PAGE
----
However, while Dominican Republic is mostly known for pandering to travelers who want all-inclusive vacations, there are a handful of resorts that are not all-inclusive. These resorts are more luxurious, like Eden Roc, a Relais & Chataeux property, which is tucked away in Cap Cana and incredibly private. It’s on a white-sand beach exclusive to guests, has two infinity pools, and the resort has luxurious rooms spread throughout the property, from villas to beach houses. There is also Amanera, an Aman Resort, which helped bring luxury travelers to the island.
3. Are the beaches nice?
Dominican Republic beaches are equally as nice as many Caribbean islands I’ve been to, and I’ve been to 80 percent of them. If you’re lucky, your resort will be on a white-sand beach.
The water is generally Kool-Aid blue, like bath water certain times of the year. Beaches are not rocky, and the sand is fine and white. So, basically, the images you see of Dominican Republic beaches online are accurate. The majority of white-sand beaches against crystal clear waters are in resort towns, like Punta Cana, Bavaro and Cap Cana.
Bavaro Beach outside Punta Cana is the most famous. It’s a long stretch of beach hugging the coast, where plenty of all-inclusive resorts are located. It’s not very private since it’s the busiest, and you can find water sports and activities around here.
Some beaches have golden sand (not powdery white) like Cabarete Beach, a favorite for locals. This beach is wide with relatively calm, shallow waters.
Juanillo Beach in Cap Cana is public (mostly to those staying in Cap Cana, since you have to show ID, fill out some paperwork to access it otherwise), and the white sand against the turquoise waters reminds me of the Maldives. I love it here. It’s also one of the quieter beaches if you want to make an effort to escape the herds of beachgoers in Bavaro.
4. When is the cheapest time to go?
NOW. March to May is when the crowds start disappearing, but the weather still remains perfect, near 80 degrees, and you dodge rainy and hurricane season (June to November). Throw in the factor that Dominican Republic lost a good chunk of travelers, about 25 percent, due to last year’s incident, you can still get great deals.
5. Is Dominican food safe to eat?
Dominican food is Latin focused. Rice, beans, plantains, tropical fruit and meat and fish. A lot of the food is fried, and most dishes are likely heavier than what you eat at home. The food is safe to eat. I particularly like Dominican breakfast, which usually includes rice, beans, a fried egg, fried cheese and coffee.
6. Is there life outside Punta Cana?
Here’s the biggest thing about Punta Cana. The place that the majority and hordes of tourists go to is Bavaro, not Punta Cana.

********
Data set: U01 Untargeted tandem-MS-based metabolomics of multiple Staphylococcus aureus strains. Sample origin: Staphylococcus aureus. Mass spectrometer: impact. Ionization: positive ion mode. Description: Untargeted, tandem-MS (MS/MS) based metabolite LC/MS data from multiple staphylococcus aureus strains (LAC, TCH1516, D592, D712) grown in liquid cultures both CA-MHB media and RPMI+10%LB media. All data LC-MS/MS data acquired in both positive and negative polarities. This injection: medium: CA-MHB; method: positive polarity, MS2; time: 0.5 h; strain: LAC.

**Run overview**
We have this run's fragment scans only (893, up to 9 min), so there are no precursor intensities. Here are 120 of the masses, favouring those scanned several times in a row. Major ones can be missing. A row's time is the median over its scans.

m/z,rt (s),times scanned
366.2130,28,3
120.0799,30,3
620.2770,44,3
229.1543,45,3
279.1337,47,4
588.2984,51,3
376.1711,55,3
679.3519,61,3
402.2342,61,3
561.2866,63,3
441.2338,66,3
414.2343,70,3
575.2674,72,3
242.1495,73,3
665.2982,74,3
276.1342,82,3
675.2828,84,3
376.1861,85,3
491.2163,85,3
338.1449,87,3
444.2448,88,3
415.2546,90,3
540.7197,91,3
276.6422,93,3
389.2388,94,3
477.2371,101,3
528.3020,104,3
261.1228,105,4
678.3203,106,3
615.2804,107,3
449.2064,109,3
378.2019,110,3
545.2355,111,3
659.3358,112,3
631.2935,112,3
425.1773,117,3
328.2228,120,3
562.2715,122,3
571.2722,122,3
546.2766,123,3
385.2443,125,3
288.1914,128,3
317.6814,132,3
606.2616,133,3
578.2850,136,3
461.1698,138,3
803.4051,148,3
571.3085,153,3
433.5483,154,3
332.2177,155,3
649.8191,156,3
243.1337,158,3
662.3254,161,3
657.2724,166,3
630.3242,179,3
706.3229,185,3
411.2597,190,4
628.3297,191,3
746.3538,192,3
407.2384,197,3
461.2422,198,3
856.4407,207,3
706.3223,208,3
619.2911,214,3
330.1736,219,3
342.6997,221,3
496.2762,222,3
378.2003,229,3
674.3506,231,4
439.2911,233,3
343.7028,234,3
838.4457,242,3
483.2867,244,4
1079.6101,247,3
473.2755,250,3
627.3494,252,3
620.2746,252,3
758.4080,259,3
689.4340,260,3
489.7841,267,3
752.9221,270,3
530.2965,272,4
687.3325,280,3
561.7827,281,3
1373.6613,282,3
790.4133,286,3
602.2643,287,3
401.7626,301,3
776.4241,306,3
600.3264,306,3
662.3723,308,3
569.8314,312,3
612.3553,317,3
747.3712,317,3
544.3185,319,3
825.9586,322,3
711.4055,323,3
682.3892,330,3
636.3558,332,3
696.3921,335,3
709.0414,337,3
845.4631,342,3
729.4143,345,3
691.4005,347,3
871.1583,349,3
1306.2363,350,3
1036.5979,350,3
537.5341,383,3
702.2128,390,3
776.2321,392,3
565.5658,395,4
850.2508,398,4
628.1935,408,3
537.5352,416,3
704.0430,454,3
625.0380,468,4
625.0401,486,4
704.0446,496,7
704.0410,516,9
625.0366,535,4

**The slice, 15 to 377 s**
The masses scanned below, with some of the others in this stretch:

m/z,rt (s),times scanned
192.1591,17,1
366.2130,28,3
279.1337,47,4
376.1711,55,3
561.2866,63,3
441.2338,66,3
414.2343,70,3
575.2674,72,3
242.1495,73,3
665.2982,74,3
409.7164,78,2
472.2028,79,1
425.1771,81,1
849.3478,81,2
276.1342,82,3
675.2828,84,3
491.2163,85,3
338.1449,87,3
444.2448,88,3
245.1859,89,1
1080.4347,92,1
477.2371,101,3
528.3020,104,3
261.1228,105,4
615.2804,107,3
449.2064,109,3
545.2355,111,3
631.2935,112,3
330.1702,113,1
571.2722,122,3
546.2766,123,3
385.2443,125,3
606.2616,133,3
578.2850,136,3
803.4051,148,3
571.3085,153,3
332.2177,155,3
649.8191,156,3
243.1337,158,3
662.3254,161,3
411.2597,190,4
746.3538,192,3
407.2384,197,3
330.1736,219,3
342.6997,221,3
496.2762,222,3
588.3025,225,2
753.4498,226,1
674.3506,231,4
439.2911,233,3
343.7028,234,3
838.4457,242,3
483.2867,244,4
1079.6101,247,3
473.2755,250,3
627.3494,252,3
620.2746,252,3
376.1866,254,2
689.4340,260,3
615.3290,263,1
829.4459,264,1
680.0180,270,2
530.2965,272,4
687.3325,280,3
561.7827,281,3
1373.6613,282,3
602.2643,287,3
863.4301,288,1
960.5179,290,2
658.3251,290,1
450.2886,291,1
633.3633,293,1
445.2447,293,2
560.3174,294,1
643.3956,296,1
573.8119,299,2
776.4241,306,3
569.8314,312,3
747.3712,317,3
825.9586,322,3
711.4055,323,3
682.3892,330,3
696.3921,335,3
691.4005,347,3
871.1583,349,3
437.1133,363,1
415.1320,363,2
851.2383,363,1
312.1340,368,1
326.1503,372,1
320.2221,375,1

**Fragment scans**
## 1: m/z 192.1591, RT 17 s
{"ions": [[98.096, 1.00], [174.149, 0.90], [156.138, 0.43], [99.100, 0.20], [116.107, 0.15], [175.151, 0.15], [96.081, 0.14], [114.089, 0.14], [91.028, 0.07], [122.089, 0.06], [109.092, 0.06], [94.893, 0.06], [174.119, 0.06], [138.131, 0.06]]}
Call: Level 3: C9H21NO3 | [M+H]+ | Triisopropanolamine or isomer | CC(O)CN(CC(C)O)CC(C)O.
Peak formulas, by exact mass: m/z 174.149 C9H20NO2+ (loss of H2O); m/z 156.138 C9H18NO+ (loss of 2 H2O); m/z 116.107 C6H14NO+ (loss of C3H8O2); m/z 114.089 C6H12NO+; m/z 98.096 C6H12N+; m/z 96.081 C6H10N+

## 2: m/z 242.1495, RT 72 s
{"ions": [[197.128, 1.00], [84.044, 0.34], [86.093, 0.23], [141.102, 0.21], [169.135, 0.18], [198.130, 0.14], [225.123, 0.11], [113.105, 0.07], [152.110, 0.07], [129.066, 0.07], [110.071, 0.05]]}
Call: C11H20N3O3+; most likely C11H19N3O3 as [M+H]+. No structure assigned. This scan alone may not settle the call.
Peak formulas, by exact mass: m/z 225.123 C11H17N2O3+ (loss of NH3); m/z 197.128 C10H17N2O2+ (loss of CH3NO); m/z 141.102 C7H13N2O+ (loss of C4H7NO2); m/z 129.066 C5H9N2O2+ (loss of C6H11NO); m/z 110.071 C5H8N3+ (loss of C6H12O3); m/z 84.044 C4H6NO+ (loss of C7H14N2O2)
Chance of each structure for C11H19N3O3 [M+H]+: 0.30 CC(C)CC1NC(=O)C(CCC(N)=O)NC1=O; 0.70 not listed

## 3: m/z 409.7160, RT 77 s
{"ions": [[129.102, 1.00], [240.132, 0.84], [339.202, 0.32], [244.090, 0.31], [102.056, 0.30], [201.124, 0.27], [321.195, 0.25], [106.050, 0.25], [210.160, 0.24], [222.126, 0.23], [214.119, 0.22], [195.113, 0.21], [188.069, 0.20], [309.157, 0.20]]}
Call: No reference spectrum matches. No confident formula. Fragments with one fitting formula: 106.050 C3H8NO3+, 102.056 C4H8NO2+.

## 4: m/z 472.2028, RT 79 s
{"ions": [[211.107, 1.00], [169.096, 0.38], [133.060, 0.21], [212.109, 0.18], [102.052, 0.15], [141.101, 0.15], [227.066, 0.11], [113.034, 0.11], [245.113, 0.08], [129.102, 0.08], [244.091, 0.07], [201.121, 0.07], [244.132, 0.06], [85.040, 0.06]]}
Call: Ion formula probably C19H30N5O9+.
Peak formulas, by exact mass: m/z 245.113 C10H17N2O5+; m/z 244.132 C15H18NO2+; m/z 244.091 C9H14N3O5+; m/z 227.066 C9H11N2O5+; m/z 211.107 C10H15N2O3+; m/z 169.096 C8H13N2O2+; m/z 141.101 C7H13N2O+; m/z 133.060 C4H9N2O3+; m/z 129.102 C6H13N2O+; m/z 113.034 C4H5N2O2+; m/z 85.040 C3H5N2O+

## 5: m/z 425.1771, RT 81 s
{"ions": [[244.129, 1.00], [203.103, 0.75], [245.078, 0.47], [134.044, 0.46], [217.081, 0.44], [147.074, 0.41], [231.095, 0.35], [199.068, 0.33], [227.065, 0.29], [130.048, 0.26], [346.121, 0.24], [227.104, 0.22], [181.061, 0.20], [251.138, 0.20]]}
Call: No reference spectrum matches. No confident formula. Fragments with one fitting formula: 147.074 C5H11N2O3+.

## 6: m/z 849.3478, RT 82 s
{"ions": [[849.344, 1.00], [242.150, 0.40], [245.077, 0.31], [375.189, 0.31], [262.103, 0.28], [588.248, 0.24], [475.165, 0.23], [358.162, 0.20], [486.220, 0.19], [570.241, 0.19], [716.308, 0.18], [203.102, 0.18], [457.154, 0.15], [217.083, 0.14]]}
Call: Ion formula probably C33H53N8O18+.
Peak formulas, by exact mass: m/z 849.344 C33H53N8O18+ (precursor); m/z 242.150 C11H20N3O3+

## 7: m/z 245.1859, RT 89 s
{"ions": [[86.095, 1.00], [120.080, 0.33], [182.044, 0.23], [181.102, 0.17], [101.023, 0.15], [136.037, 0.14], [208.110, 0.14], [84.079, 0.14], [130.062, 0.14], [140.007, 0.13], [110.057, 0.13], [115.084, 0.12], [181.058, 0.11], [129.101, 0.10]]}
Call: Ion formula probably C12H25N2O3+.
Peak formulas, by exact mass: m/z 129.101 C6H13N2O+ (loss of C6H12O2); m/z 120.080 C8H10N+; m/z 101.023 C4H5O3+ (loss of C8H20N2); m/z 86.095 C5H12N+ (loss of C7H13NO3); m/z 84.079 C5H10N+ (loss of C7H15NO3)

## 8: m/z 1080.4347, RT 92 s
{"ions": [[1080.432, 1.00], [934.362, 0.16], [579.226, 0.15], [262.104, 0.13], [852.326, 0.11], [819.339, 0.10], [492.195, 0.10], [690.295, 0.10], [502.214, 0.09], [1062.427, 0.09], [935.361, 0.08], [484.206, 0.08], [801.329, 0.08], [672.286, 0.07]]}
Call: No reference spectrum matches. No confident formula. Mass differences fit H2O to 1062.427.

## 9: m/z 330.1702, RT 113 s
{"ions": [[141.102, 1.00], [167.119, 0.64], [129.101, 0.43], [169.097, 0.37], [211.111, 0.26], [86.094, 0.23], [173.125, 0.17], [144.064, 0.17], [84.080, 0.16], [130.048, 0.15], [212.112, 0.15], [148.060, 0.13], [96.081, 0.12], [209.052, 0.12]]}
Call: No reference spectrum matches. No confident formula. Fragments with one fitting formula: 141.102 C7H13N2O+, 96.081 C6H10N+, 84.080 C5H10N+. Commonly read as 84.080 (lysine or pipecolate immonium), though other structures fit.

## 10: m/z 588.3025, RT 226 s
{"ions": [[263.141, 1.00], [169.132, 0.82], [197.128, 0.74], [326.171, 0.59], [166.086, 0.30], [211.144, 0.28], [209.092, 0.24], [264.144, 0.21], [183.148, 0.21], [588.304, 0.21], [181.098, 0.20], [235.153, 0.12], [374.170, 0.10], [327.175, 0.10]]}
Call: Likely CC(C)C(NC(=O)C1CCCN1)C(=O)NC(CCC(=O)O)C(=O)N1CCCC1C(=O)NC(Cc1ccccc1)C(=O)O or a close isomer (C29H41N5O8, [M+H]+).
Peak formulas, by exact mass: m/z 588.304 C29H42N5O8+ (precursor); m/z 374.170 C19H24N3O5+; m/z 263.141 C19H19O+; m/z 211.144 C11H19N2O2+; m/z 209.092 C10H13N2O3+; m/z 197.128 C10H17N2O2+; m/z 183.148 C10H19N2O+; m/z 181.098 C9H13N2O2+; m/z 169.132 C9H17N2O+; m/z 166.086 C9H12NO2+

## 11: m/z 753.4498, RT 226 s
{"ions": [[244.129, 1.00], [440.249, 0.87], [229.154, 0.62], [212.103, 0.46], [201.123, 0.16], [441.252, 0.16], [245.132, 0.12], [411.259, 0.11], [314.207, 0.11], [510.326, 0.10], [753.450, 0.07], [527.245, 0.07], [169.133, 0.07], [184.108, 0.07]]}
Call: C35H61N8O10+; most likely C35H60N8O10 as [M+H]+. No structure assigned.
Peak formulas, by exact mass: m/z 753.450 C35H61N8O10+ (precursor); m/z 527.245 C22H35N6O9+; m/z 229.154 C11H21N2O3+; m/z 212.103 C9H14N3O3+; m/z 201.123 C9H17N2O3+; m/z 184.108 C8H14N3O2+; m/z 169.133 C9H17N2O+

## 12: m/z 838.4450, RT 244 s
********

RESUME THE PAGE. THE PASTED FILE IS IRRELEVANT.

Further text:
Punta Cana originally started as Puntacana Resort & Club, essentially a company brand created in the early 1970s (and later opened Punta Cana International Airport). Tourism built around it, along Bavaro Beach, because Punta Cana is private, so the majority of resorts in Dominican Republic are in Bavaro, not Punta Cana. Like Cap Cana, Punta Cana is a small resort community, and it’s very upscale, unlike Bavaro Beach. For this reason, people simply call this area Punta Cana, not Bavaro.
So, to clarify, when you see a resort like “Hard Rock Punta Cana,” it is actually not in Punta Cana, but Bavaro Beach. There are actually only 3 resorts in Punta Cana.
There is life outside Bavaro Beach. Head to the west coast to La Romana (where Hilton La Romana is located) or just outside Punta Cana, like Cap Cana. The beaches are equally beautiful, the resorts just as nice and the weather is the same throughout the island due to its low elevation.
One of best ways to determine where to stay is to decide what type of resort you want to book, and also what kind of beach allures you the most.
If you’re adventurous, there are some “locals only” towns in places outside Punta Cana and La Romana where you can explore the local areas, but it’s generally limited to a handful of bars.
7. Is Punta Cana Airport a nightmare?
Punta Cana International Airport receives 7.6 million travelers a year, making it the 2nd busiest airport in The Caribbean (in comparison, San Juan International airport received over 8.4 million, so it’s not far behind).
We all know airports in The Caribbean are small, and Punta Cana International Airport is no exception. However, unlike other airports, there are two terminals, which helps with any congestion. I flew into Terminal B on Delta (while my friend flew through Terminal A on WestJet), and both our experiences were pleasant because we upgraded to the VIP Service. This service helps streamline your customs and immigration (no lines to wait in, whatsoever) and there’s also a lounge. There are a lot of Europeans and Latin people coming, so there are smoking sections, and there is an outdoor pool (the only airport pool in The Caribbean), all starting at $75 per person for the VIP Service.
However, because I flew business class, I was already one of the first off the plane. While I did use the VIP Service, it wasn’t necessary since I was the first through the immigration line and the first through customs. These areas had plenty of workers, so even if I was at the back of the plane, I wouldn’t have waited long. The airport is a breeze and not chaotic.